Almost more than 24 hours later, I'm still a bit stumped and at a loss. No, no, it's not because this book gave me something to ponder on for days on end, rather, I simply found it difficult to gather my thoughts and coherently put them into words. Did this book have zombies? Well, yes, close enough. Was it entertaining? Yes. Did I like it? Yes and no. If that sounds fickle to you, it probably is, but
Jenni Arndt
Oct 31, 2012 marked it as did-not-finish
Shelves: arc-ebook
I only made it to chapter 4 in this novel. The third person POV wasn't working for me and I felt like the narrative was jumping all over and I couldn't get a grasp or a picture of anything that was happening. Then this sentence occurred: "They'd been old even when they'd found them in Ron's cabin, and being in the car had not done much in the way of making them less gaaaah." And now I just can't do it anymore.

Christina (A Reader of Fictions)
Bear with me, please, because The End Games is one of those novels with a twist fairly early on that makes reviewing the book without spoilers difficult. Still, I shall endeavor to sum up my basic thoughts while not revealing anything not mentioned in the blurb. T. Michael Martin's debut is a very strange book in pretty much every way: the plot, the characters, and, most significantly, stylistically. All of this add up to distinguish the novel from other post-apocalyptics that take on the concep ...more
C.G. Drews
Second: Zooombies, baby!

I picked up THE END GAMES for six billion reasons: I hadn’t read zombies before, it has “games” in the title, the cover is downright awesome, it stars a brother duo, and it’s a debut. All these made for insta-book-love, but what topped it off? Brilliant writing. Epic plot. Head-knocking ending. And Patrick.

I loveloveloved the brothers: 17-year-old Michael, and 5-year-old Patrick. Michael narrates, and wow, his voice is so fresh with a zing you can’t resi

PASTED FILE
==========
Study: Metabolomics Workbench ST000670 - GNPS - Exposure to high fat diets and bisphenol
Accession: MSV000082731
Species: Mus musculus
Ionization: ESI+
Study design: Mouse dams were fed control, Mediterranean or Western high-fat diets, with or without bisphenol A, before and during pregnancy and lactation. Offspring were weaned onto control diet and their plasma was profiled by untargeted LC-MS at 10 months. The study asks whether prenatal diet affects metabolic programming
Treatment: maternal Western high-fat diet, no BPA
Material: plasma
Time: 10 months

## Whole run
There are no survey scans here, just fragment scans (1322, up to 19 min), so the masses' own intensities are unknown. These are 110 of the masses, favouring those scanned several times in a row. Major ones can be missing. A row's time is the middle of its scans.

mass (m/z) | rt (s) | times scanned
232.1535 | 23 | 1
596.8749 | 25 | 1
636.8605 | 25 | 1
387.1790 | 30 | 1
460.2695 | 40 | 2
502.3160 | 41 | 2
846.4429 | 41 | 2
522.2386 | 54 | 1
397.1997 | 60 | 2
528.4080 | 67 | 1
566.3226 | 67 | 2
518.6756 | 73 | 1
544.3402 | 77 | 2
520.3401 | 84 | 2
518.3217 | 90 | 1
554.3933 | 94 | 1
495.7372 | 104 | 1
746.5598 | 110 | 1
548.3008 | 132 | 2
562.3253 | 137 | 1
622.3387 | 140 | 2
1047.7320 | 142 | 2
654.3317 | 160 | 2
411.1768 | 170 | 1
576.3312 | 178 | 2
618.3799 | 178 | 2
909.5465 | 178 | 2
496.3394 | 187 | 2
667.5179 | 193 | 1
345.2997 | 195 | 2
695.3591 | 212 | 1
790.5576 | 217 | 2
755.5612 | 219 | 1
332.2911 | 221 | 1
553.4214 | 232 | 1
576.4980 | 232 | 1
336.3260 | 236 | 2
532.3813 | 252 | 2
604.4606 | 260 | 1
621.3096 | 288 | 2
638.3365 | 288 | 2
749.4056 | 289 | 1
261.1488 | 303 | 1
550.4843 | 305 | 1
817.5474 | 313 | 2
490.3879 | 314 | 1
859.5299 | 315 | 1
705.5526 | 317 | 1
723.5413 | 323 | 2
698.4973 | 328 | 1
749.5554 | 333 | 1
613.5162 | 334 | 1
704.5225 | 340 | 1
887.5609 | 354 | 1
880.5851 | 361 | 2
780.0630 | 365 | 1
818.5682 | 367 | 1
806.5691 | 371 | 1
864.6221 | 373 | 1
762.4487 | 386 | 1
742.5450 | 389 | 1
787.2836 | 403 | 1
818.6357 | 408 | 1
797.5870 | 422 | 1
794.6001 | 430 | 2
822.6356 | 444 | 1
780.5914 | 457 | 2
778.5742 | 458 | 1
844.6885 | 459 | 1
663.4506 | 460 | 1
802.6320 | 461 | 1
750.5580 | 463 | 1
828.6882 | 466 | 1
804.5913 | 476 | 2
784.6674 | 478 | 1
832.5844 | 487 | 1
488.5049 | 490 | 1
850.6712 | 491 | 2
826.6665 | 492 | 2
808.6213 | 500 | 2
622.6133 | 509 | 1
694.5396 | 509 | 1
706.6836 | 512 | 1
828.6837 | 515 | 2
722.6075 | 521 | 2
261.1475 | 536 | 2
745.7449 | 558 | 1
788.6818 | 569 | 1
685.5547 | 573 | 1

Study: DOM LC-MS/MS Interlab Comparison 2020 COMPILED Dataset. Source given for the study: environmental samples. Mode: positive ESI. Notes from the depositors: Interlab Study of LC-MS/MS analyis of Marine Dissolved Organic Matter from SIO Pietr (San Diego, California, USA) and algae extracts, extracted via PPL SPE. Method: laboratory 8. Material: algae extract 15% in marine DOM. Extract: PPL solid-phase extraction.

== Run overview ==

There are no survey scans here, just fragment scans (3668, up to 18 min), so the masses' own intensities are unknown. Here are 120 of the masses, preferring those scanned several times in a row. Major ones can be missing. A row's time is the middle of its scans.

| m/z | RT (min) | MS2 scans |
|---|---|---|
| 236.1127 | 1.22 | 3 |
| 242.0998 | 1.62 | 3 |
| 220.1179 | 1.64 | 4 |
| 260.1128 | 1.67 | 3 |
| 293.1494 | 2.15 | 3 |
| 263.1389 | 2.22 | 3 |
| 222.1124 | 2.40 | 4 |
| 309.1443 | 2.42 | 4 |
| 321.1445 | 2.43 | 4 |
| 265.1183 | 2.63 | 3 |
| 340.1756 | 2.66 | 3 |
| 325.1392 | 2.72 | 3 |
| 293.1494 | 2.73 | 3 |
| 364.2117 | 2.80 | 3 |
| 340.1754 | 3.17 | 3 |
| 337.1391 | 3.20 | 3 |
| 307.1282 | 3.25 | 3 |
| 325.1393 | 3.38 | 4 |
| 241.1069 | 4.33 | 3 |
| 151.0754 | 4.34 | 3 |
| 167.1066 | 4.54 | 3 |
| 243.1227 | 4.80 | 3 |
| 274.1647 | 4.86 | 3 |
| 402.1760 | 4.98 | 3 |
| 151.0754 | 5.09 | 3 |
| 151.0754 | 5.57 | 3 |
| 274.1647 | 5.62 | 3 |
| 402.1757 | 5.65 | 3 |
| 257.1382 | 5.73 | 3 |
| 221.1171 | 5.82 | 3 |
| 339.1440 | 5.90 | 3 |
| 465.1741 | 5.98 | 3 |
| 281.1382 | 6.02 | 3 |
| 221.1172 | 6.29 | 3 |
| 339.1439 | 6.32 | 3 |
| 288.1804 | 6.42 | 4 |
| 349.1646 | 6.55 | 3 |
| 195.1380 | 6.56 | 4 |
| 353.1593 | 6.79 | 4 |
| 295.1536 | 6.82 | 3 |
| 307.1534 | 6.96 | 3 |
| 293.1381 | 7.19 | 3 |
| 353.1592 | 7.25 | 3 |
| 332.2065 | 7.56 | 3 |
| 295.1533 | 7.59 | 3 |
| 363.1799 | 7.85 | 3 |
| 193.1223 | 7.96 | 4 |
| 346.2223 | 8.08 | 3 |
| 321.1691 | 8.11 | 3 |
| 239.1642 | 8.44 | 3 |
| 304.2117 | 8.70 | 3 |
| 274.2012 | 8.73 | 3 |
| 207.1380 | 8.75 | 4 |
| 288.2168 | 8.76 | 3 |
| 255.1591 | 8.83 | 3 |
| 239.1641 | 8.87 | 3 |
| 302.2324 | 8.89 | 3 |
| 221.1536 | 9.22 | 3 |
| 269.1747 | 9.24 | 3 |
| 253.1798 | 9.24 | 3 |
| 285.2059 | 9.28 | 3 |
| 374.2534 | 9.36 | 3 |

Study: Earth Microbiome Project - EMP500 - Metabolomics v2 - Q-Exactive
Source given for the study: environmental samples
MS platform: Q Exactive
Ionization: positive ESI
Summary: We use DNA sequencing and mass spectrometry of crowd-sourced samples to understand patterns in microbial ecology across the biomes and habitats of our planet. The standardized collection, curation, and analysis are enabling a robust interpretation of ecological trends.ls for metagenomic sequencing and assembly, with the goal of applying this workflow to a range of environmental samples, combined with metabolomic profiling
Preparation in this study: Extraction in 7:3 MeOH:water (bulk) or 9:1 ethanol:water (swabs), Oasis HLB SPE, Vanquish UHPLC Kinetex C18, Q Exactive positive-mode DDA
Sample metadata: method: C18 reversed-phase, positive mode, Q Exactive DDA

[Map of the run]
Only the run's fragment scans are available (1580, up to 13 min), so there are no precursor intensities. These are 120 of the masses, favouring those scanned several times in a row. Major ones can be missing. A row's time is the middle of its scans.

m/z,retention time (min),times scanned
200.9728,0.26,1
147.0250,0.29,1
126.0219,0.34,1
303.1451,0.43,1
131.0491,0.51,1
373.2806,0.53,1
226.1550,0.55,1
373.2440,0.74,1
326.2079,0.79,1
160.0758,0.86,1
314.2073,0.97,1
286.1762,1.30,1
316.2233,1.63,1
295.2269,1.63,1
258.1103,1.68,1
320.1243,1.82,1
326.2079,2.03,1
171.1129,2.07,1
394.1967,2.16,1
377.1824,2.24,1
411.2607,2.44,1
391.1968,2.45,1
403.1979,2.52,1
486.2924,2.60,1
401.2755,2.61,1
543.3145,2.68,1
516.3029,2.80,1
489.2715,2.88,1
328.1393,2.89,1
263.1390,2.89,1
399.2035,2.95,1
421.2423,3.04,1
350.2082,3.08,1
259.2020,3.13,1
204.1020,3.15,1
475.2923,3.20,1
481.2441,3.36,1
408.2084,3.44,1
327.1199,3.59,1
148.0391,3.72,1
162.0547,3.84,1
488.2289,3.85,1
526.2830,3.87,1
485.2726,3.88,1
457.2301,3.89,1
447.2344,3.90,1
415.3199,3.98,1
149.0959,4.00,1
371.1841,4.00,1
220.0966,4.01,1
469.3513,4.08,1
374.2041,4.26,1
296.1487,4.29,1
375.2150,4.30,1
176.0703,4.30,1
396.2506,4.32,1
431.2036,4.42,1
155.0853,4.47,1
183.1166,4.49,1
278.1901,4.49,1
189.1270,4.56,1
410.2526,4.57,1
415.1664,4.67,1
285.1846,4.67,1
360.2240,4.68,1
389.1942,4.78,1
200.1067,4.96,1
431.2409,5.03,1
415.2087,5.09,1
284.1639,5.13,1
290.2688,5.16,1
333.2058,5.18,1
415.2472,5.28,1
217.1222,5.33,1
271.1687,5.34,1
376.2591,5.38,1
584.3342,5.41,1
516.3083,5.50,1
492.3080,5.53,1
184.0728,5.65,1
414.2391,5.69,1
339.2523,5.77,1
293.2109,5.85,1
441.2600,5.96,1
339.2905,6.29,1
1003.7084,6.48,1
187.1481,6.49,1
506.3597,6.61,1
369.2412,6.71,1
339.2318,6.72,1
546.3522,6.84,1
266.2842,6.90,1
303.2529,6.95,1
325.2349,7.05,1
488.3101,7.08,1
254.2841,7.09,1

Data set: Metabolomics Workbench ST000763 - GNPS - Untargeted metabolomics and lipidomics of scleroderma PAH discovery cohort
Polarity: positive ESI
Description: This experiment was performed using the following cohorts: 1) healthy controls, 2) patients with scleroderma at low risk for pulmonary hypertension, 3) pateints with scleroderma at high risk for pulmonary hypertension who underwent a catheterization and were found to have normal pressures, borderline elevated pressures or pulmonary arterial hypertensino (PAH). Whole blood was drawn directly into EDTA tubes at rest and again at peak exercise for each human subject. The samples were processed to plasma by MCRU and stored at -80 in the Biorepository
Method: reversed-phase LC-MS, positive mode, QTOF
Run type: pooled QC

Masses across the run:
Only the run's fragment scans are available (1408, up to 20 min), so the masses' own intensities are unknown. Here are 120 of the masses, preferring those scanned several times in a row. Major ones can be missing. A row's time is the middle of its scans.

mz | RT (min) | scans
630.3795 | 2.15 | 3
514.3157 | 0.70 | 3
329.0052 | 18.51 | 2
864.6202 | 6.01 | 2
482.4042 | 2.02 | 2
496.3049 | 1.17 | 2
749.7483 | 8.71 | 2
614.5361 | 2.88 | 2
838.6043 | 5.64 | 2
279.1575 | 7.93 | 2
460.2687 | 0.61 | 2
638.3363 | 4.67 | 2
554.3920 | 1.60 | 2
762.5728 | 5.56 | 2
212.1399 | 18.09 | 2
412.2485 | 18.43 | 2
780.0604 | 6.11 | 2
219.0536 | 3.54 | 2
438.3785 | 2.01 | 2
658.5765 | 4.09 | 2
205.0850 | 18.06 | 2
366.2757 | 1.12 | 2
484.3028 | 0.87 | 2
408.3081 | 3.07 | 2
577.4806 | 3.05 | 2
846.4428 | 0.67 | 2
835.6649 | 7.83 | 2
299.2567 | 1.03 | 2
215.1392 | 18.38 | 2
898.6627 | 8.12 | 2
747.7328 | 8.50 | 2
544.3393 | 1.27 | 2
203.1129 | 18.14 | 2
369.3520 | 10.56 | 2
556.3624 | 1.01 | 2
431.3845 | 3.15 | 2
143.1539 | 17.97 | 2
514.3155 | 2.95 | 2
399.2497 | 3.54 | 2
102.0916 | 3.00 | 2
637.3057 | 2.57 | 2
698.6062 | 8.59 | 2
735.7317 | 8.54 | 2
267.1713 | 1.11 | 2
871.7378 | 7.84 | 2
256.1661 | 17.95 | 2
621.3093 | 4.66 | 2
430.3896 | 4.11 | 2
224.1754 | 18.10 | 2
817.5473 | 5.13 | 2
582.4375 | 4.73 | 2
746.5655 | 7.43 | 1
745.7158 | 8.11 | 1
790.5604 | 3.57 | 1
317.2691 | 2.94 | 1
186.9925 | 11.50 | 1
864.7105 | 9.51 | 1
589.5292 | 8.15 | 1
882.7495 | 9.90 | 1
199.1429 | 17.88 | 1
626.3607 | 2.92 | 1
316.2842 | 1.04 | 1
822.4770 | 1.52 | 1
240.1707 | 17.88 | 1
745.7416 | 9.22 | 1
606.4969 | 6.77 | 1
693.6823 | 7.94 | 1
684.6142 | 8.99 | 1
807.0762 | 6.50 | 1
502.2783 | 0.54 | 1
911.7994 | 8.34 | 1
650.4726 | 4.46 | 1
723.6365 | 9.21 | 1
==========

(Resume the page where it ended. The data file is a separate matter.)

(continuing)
Beth  (YA Books Central)
Jan 15, 2013 rated it it was ok
Shelves: arc

I was really eager to read this book when I first saw it. The synopsis grabbed me from the beginning. I am all about a post apocalyptic book that involves humans fighting monsters to survive! HECK YEAH!


It started off immediately throwing you into a survival scene with the main character, Michael and his little brother, Patrick. So I was like, Yeah here we go! and then they called the "monsters" by a name...Bellows? Ok I'm not so sure that the name did the monster justice because I just di
Roberta Jayne
This is the second book I've read because John Green recommended it. And... I think I'm going to ignore John's recommendations from now on. No offense, my dear, I love YOUR books - I just don't like the books that YOU like.

Anyhow, it was the way this book was written that just didn't satisfy me at all. T. Michael Martin's style just is not effective, in my opinion, in achieving any sense of suspense, thrill or intrigue.

I honestly don't know why John raved about this book so much. Maybe there's
Oct 29, 2016 rated it it was amazing
Zombie books. Despite the fact that zombies have become somewhat of a fashion in YA fiction, I still haven't grown tired of books about dead people eating alive people. However, if you take an interesting zombie apocalypse plot and add a video and gemegames scenario, such as that in The End Games? Count me in.
Stevie Finegan (SableCaught)
Apr 27, 2013 rated it really liked it
To see my video review:

Zombies, Zombies everywhere and not a moment to think!

The End Games by T. Michael Martin

22 days. It’s been 22 days since it all started, since the virus started to spread, since the dead started to rise, since Michael and his little brother Patrick set out alone. And somehow they have managed survive, hiding as best they can whenever the sun sets, looting deserted stores for supplies, killing the Bellows, the terrifying, once-human,
Feb 19, 2013 rated it really liked it
Review? "REVIEWWWWW" (On that Bellow talk)

From the second I heard about this book, I knew I had to have it. So it's no surprise to me that I in fact ended up enjoying it as well!